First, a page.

The Zumasys Cloud is built on Intel platforms running VMware and Microsoft products and so, like everyone else, we have work to do to get our systems patched and protected.
- However, unlike the hyperscalers, The Zumasys Cloud, does not have an automated online system that allows clients (or an unknown entity) to purchase and build VMs. There is no “swipe and go” instant-on servers anywhere in our environment.
- In the world of big hyperscalers where anyone with a valid credit card can build one or one-hundred VMs anywhere – this is a much larger concern because it is nearly impossible to control who can run VMs on the platform without fundamentally breaking how normal well-intentioned customers interact.
In a separate communication we will outline Zumasys’ plan and timeline and will communicate how we are rolling out our mitigation response.
It is important to understand that the risk levels are different between Zumasy’ virtual private cloud design model and the hyperscalers of the world like AWS and Azure.
- The current best practices for protecting desktops is the same as they have been
- Educate your users on identifying phishing scams and links; use multi-factor authentication for sensitive logins; filter web requests against malware or virus sites.
These basic strategies still work because, as stated above, the remote attack vector is unchanged.
Ok, so you know what you need to do, and you are ready to build an action plan, right?
But, there is one last sticking point – performance impact after patching. Early patch adopters have reported performance degradation as high as 40% immediately after making the recommended changes. Will the patch have a negative performance impact on your environment? The honest answer right now is that “it depends.” Realistically there is really no way to predict every system’s needs, but the feedback shows that this will likely impact database servers the most.
The best advice is to plan to patch all systems and be sure that there is a roll-back plan for those that are performance-critical. So far, these performance impacts are happening when the operating system and/or application itself is patched.
There is an abundance of information out there regarding which vendors and systems are affected and what you should be doing to protect your IT infrastructure. Below is an aggregation of the most current and important articles we’ve read.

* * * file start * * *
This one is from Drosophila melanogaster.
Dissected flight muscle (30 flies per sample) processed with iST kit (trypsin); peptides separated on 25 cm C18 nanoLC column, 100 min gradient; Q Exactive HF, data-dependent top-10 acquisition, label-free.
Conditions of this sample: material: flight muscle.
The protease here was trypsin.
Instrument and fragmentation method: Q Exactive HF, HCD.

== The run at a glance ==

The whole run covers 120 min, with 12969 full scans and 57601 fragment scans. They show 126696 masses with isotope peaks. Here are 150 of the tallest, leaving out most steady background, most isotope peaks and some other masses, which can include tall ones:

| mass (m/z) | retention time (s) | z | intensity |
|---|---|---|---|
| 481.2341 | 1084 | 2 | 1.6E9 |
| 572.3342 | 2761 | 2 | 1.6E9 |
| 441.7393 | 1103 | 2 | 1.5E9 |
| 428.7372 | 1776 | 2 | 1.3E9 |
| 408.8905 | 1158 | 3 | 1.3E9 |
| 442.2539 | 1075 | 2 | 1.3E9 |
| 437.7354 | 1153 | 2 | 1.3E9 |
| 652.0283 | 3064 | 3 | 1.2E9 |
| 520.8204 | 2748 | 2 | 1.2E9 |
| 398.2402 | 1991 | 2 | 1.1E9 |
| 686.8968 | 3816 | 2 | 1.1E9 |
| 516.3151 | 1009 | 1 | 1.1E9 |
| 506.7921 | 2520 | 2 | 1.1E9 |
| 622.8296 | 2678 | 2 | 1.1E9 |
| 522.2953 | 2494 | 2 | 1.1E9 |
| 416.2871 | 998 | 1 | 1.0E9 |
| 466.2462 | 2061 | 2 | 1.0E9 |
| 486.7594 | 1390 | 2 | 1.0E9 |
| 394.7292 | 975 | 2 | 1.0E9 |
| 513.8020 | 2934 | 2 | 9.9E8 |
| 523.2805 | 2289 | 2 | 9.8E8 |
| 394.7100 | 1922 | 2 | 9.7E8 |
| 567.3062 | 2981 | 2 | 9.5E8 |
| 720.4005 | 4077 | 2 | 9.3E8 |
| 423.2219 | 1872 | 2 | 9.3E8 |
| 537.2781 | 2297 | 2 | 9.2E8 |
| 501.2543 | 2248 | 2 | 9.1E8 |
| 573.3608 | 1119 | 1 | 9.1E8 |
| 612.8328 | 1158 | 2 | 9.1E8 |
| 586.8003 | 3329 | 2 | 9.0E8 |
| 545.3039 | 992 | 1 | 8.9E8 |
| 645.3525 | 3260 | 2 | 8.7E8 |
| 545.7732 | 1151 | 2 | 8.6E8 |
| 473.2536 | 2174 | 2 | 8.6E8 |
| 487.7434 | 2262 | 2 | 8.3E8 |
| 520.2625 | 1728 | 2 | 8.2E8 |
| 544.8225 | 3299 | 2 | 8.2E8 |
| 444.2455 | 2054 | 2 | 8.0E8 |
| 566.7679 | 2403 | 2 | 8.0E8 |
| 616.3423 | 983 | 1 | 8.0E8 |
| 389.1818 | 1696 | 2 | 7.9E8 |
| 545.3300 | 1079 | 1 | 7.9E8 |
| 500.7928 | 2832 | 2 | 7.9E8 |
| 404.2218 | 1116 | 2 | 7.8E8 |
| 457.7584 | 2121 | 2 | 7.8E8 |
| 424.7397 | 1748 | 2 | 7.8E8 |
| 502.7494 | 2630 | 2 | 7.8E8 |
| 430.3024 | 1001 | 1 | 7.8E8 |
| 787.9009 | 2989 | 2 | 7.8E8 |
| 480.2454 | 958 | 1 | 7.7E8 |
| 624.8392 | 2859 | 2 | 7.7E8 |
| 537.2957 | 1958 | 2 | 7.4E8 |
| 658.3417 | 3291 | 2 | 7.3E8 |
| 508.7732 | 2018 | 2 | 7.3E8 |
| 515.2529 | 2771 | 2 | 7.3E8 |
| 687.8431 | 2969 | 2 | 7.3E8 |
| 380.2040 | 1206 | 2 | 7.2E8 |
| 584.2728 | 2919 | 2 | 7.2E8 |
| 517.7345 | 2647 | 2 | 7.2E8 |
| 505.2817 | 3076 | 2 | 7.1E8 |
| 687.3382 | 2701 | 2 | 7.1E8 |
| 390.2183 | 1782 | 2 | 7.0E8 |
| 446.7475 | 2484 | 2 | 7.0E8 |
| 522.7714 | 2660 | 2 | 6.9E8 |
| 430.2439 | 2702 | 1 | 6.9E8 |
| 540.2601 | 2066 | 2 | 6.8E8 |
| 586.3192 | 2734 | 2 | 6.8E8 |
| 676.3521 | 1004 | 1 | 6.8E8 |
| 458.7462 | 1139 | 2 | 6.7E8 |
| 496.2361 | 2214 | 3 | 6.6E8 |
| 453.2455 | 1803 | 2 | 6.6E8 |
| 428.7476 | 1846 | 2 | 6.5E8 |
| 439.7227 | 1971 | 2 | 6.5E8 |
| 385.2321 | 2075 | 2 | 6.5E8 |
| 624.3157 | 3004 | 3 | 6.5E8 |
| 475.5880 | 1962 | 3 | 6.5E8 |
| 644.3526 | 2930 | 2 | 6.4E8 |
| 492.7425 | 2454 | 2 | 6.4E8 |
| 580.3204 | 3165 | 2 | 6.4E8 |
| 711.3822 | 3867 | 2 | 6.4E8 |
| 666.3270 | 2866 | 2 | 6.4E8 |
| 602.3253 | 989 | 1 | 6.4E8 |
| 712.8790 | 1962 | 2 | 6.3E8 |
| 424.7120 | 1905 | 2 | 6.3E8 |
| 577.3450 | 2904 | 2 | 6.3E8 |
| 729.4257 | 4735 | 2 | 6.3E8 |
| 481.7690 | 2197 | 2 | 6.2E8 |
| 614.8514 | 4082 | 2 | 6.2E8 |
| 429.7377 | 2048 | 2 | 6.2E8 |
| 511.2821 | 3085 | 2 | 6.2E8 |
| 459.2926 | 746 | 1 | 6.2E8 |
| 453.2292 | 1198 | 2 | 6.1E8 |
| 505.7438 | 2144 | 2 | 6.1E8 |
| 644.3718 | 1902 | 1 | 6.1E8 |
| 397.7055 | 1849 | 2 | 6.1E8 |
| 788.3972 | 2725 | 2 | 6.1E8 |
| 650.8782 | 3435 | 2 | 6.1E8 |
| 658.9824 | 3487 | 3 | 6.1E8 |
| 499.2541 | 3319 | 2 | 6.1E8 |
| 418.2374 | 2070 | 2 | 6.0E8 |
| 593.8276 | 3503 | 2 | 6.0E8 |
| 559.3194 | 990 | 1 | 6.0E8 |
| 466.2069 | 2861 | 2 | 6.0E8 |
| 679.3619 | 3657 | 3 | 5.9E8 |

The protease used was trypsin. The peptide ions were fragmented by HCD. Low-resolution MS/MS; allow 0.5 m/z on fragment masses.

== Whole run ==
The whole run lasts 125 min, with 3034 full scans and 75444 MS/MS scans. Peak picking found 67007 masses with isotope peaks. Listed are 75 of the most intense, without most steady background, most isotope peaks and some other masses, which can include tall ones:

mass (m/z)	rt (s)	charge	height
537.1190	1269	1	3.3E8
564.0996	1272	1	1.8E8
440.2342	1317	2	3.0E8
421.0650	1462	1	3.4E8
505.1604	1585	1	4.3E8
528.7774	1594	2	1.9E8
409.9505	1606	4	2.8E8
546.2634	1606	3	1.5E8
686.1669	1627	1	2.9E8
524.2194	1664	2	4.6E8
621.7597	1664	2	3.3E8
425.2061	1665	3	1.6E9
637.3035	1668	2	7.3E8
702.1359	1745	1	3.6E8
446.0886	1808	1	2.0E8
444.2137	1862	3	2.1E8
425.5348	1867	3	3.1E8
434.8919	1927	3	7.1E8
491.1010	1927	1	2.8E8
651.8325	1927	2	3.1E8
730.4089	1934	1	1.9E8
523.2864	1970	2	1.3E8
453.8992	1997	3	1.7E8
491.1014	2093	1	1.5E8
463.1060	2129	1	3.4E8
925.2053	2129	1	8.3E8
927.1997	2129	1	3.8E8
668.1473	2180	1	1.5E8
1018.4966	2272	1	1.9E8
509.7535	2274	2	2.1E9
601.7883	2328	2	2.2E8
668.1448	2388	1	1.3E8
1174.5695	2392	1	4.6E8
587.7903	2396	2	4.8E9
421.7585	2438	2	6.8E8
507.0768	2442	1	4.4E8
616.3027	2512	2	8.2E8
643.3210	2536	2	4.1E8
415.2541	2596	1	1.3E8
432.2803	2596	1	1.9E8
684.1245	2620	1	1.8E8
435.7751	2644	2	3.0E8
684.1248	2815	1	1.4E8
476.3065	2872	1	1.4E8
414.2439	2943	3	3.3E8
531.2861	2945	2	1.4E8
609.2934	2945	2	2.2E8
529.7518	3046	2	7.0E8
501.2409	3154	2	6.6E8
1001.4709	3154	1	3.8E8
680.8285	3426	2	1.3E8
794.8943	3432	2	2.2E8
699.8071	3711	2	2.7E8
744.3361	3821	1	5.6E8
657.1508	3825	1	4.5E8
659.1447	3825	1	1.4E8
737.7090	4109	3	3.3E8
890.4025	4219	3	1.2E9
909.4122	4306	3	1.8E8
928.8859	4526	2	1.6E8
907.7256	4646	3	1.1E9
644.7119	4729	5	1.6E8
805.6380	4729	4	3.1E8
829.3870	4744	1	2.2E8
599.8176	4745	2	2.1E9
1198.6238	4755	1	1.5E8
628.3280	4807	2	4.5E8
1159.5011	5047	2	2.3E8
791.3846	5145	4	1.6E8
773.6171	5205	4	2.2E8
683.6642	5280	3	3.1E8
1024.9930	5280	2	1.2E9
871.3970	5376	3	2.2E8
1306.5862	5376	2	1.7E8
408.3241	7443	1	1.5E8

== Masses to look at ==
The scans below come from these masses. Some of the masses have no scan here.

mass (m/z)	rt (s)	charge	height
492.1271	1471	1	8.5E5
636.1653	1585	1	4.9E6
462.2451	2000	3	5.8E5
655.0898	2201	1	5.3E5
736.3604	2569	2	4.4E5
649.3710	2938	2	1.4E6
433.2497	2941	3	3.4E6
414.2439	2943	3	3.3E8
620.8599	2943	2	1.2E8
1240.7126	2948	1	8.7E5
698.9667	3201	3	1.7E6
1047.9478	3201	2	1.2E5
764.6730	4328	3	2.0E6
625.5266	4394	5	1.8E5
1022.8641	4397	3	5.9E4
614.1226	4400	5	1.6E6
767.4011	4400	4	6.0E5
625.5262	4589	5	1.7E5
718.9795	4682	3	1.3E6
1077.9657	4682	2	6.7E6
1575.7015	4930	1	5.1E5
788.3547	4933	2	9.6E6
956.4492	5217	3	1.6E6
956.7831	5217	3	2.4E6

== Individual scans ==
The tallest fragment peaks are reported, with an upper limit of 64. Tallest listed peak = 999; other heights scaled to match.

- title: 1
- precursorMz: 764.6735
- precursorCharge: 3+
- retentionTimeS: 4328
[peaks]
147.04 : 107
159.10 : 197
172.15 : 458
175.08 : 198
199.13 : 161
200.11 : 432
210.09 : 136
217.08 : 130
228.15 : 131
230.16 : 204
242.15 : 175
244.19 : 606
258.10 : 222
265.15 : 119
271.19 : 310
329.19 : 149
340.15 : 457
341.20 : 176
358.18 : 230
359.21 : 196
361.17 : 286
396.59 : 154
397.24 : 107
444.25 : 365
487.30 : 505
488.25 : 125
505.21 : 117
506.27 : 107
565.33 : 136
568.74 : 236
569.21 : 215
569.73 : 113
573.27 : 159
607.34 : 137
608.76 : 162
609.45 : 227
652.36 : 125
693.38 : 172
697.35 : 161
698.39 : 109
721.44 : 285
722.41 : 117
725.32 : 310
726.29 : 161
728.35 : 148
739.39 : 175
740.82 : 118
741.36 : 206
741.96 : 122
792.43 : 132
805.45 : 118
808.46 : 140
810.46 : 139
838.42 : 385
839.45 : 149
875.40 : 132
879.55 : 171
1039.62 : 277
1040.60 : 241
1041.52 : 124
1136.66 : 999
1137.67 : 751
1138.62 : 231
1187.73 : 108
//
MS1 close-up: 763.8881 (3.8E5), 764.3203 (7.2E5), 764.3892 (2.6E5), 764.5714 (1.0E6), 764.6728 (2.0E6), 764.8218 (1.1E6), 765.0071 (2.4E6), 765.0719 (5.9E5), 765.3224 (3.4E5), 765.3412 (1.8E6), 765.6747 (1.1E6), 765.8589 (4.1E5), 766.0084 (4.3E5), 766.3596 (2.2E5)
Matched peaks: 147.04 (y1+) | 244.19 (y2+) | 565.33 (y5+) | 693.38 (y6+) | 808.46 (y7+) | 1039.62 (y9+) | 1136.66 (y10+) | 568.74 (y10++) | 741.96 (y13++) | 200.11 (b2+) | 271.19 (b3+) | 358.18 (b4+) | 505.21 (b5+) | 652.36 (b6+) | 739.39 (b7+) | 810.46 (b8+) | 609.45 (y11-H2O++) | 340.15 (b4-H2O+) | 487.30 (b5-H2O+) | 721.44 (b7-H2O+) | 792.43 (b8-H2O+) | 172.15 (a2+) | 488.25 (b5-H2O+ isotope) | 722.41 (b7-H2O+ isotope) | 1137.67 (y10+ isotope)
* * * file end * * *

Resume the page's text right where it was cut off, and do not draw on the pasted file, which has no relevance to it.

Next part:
While this started with Intel/ARM there are potential vulnerabilities for both AMD and AIX POWER systems. Additionally, some of the patches may affect AMD with unknown side effects.
Some general insight on how different processors and versions of windows may perform after patching:
These are the two VMware articles that are absolute must-reads for anyone running vSphere environments.
ESXi and the micro-code updates in this patch will be one of your main lines of defense!
It is also very important to note the potential impact on vMotion/EVC and the classification of these patches in VUM.
The primary source for Microsoft patching. This article is getting updated very often and now includes info on how to check systems via PowerShell.
Microsoft halted patch deployment because of incompatibility with AV vendors. This may cause your deployment strategy to be adjusted or amended to complete successfully
In the Linux world there are many variants depending on your distribution source, but you should be watching for the latest kernel patches against 4.4 and 4.13
A useful breakdown of the potential impact to MSSQL performance and advice on the patching process
Here is a comprehensive breakdown of all Google products (including Android and Cloud services) with their resolution status
The Browser Breakdown – each one of their patch status and defensive mechanisms explained:
Apple’s consolidated blog post for all products
And finally – the genesis for all of this with all the PHD-intense research